Published: 1998 | Category: Research & reports , Research programme , Performance monitoring , Activity management , Natural hazard risk management , Safety, security and public health , Environmental impacts of land transport , Transport demand management , Integrated land use and transport systems , Sustainable land transport , About the research programme , Economic development | Audience: General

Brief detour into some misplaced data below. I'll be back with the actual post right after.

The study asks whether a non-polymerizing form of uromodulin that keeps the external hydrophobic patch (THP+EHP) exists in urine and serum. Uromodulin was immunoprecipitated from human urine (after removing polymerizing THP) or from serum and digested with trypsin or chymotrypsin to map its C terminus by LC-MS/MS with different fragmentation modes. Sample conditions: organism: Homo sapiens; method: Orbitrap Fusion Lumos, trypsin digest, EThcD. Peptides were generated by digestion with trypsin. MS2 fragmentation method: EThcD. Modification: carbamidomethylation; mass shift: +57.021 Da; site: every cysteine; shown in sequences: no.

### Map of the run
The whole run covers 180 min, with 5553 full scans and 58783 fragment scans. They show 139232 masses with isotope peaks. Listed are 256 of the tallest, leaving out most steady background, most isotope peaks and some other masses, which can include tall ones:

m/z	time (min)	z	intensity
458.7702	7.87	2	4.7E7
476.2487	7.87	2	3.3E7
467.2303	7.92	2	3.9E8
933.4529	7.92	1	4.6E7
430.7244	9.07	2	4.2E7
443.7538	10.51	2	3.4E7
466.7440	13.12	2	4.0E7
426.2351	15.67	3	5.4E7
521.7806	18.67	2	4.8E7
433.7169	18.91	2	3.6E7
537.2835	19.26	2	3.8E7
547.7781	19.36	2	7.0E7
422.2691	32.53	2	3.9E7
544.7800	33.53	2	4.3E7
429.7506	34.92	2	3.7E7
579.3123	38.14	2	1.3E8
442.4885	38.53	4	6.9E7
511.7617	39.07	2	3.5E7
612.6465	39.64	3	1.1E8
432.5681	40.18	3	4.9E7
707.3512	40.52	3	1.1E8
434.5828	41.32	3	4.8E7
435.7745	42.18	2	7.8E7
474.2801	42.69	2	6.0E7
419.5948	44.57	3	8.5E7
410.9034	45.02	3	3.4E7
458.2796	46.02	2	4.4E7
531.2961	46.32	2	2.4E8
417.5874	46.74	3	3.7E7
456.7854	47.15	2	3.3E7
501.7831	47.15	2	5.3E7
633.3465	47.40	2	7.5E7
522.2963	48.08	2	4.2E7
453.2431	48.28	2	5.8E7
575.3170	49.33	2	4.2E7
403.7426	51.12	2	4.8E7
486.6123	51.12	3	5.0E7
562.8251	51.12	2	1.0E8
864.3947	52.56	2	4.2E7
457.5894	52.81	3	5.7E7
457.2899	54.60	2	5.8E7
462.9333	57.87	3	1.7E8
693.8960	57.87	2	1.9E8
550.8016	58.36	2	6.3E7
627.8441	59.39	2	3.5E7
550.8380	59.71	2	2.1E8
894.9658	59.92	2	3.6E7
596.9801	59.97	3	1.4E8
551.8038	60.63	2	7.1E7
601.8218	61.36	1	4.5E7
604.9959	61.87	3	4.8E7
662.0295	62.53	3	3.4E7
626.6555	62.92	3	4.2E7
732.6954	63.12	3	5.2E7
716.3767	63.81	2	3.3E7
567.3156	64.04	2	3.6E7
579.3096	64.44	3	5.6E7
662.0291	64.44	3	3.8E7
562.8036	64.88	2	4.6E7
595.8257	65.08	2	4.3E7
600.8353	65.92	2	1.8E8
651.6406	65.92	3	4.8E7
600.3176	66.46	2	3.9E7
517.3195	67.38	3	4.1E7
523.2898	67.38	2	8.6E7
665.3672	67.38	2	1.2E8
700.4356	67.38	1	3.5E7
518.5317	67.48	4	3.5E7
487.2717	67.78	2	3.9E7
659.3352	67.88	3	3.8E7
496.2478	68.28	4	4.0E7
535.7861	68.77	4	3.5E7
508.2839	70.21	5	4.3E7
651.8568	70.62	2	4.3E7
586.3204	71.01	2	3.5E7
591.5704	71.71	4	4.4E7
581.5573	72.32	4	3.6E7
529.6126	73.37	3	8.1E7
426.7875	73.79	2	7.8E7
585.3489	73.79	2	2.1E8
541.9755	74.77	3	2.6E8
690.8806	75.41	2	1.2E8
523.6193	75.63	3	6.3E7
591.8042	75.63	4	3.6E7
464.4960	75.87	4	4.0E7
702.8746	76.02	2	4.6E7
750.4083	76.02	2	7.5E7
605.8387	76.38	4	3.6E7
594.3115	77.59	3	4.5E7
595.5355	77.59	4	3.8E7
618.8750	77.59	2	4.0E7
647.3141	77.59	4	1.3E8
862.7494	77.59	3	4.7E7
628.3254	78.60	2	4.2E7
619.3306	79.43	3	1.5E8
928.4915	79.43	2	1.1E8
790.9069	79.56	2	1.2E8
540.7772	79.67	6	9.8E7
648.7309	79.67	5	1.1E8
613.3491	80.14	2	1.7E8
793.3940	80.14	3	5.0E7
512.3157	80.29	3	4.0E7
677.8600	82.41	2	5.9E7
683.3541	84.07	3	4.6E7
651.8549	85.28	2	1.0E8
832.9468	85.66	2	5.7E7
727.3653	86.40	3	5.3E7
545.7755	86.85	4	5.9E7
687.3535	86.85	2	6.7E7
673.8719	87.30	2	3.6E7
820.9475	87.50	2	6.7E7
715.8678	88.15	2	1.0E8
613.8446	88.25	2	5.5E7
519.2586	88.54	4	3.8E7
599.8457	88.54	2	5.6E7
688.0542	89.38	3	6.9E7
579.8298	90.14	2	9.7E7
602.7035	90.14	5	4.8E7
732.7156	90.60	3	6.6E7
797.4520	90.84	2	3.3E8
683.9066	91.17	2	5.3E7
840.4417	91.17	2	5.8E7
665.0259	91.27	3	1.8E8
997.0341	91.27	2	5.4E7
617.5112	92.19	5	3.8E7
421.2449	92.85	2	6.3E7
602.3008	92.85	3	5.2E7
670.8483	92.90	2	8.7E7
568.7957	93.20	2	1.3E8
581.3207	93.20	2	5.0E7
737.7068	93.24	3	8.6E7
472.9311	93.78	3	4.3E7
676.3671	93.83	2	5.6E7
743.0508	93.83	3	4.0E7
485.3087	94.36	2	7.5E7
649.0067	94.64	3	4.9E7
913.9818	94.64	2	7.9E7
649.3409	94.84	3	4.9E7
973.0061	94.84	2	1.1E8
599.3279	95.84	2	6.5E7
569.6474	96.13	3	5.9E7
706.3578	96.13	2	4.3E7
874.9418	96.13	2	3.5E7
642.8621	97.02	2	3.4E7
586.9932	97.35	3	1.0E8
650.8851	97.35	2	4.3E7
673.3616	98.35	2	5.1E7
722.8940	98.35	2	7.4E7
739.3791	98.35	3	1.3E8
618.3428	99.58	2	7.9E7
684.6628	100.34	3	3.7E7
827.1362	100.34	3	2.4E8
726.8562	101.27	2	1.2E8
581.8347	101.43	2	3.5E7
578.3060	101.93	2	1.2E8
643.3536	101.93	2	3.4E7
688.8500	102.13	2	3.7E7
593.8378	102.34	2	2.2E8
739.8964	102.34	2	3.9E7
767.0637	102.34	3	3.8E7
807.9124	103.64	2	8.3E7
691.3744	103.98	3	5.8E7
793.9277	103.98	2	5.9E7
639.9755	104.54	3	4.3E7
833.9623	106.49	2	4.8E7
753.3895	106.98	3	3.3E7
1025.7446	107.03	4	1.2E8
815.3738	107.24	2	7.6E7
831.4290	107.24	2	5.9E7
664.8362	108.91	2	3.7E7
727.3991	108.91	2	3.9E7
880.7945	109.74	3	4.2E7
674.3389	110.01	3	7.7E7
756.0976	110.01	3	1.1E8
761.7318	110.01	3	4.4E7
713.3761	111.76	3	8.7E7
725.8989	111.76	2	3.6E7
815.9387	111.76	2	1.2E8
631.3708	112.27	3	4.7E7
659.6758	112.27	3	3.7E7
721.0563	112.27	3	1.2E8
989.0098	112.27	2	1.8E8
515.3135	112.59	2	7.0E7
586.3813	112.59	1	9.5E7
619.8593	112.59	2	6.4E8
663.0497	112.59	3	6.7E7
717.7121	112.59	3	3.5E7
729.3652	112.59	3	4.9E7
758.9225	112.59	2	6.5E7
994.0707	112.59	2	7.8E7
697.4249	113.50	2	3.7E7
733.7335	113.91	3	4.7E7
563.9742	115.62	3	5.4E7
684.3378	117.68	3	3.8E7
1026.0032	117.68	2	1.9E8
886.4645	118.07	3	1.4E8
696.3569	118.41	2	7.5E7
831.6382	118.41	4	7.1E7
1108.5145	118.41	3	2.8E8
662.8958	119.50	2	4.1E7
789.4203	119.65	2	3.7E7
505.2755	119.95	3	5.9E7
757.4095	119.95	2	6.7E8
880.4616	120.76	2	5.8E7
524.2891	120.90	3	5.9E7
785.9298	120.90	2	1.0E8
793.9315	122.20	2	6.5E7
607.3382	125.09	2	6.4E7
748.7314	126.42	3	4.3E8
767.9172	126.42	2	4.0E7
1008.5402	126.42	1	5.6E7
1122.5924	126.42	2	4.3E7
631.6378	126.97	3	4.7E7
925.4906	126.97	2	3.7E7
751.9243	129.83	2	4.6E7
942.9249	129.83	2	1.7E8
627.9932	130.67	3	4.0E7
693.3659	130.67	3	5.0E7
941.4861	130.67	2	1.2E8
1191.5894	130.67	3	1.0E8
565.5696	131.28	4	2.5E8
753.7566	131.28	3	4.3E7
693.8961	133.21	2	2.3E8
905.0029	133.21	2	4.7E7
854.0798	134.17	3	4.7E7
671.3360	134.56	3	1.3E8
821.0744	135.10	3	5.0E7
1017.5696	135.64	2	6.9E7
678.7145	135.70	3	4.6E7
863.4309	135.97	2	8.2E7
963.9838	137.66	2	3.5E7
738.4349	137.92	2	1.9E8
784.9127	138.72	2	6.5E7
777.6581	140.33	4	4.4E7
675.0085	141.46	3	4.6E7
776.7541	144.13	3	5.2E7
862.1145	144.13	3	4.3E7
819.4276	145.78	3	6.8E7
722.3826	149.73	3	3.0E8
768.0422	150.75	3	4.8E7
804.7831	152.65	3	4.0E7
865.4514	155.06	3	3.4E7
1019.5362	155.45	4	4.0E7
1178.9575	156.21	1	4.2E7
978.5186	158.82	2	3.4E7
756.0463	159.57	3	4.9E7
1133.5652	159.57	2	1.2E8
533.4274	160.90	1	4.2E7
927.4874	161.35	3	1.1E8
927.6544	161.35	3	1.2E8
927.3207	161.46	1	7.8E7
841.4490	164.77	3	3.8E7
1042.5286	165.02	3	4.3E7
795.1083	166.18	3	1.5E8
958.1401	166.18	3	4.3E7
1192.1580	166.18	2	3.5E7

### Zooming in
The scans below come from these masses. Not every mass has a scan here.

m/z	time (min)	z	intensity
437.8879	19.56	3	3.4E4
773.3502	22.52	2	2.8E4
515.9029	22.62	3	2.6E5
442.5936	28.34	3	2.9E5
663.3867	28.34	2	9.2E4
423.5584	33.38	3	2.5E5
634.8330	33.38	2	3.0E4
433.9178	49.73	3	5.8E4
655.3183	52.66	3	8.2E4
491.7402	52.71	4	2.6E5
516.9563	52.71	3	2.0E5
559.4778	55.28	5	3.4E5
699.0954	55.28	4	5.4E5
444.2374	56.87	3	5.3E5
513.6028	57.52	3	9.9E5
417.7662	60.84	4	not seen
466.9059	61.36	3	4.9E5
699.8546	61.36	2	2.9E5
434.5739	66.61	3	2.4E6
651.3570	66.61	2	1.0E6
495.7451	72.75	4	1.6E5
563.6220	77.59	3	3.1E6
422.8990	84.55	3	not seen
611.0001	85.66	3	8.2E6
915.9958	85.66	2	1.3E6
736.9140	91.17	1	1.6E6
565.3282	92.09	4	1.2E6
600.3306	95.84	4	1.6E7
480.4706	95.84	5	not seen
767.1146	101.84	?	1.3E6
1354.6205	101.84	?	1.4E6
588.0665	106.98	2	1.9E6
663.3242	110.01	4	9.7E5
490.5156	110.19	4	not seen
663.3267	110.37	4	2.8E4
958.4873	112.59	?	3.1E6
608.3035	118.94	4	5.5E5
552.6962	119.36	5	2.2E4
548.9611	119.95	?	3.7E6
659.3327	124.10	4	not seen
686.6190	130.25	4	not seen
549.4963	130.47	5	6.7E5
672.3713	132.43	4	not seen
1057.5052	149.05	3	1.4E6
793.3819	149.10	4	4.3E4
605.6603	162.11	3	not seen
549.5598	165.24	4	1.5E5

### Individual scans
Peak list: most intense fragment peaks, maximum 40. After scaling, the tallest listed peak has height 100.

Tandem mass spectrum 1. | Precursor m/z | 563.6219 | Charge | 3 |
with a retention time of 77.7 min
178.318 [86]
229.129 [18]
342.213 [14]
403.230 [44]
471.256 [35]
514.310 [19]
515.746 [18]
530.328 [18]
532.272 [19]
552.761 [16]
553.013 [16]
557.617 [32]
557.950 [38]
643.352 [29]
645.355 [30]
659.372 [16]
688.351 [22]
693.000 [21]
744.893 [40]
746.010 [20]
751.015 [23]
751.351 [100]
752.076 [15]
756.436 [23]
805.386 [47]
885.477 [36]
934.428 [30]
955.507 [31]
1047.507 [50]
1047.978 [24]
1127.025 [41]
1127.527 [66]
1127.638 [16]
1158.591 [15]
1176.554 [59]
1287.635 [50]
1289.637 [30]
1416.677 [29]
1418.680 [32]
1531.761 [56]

Flushed and unflushed chipseal samples were taken in 1997–98, near sites where flushing had occurred on state highways in the Wairarapa, New Zealand. The unflushed seals were tracked with a weighted wheel in a temperature-controlled cabinet, and the changes of texture depth occurring during approximately 100,000 wheel passes were measured. Bitumens from flushed seal samples were characterised rheologically. The results were analysed to determine factors controlling the occurrence and degree of flushing resulting from trafficking of chipseal surfaces.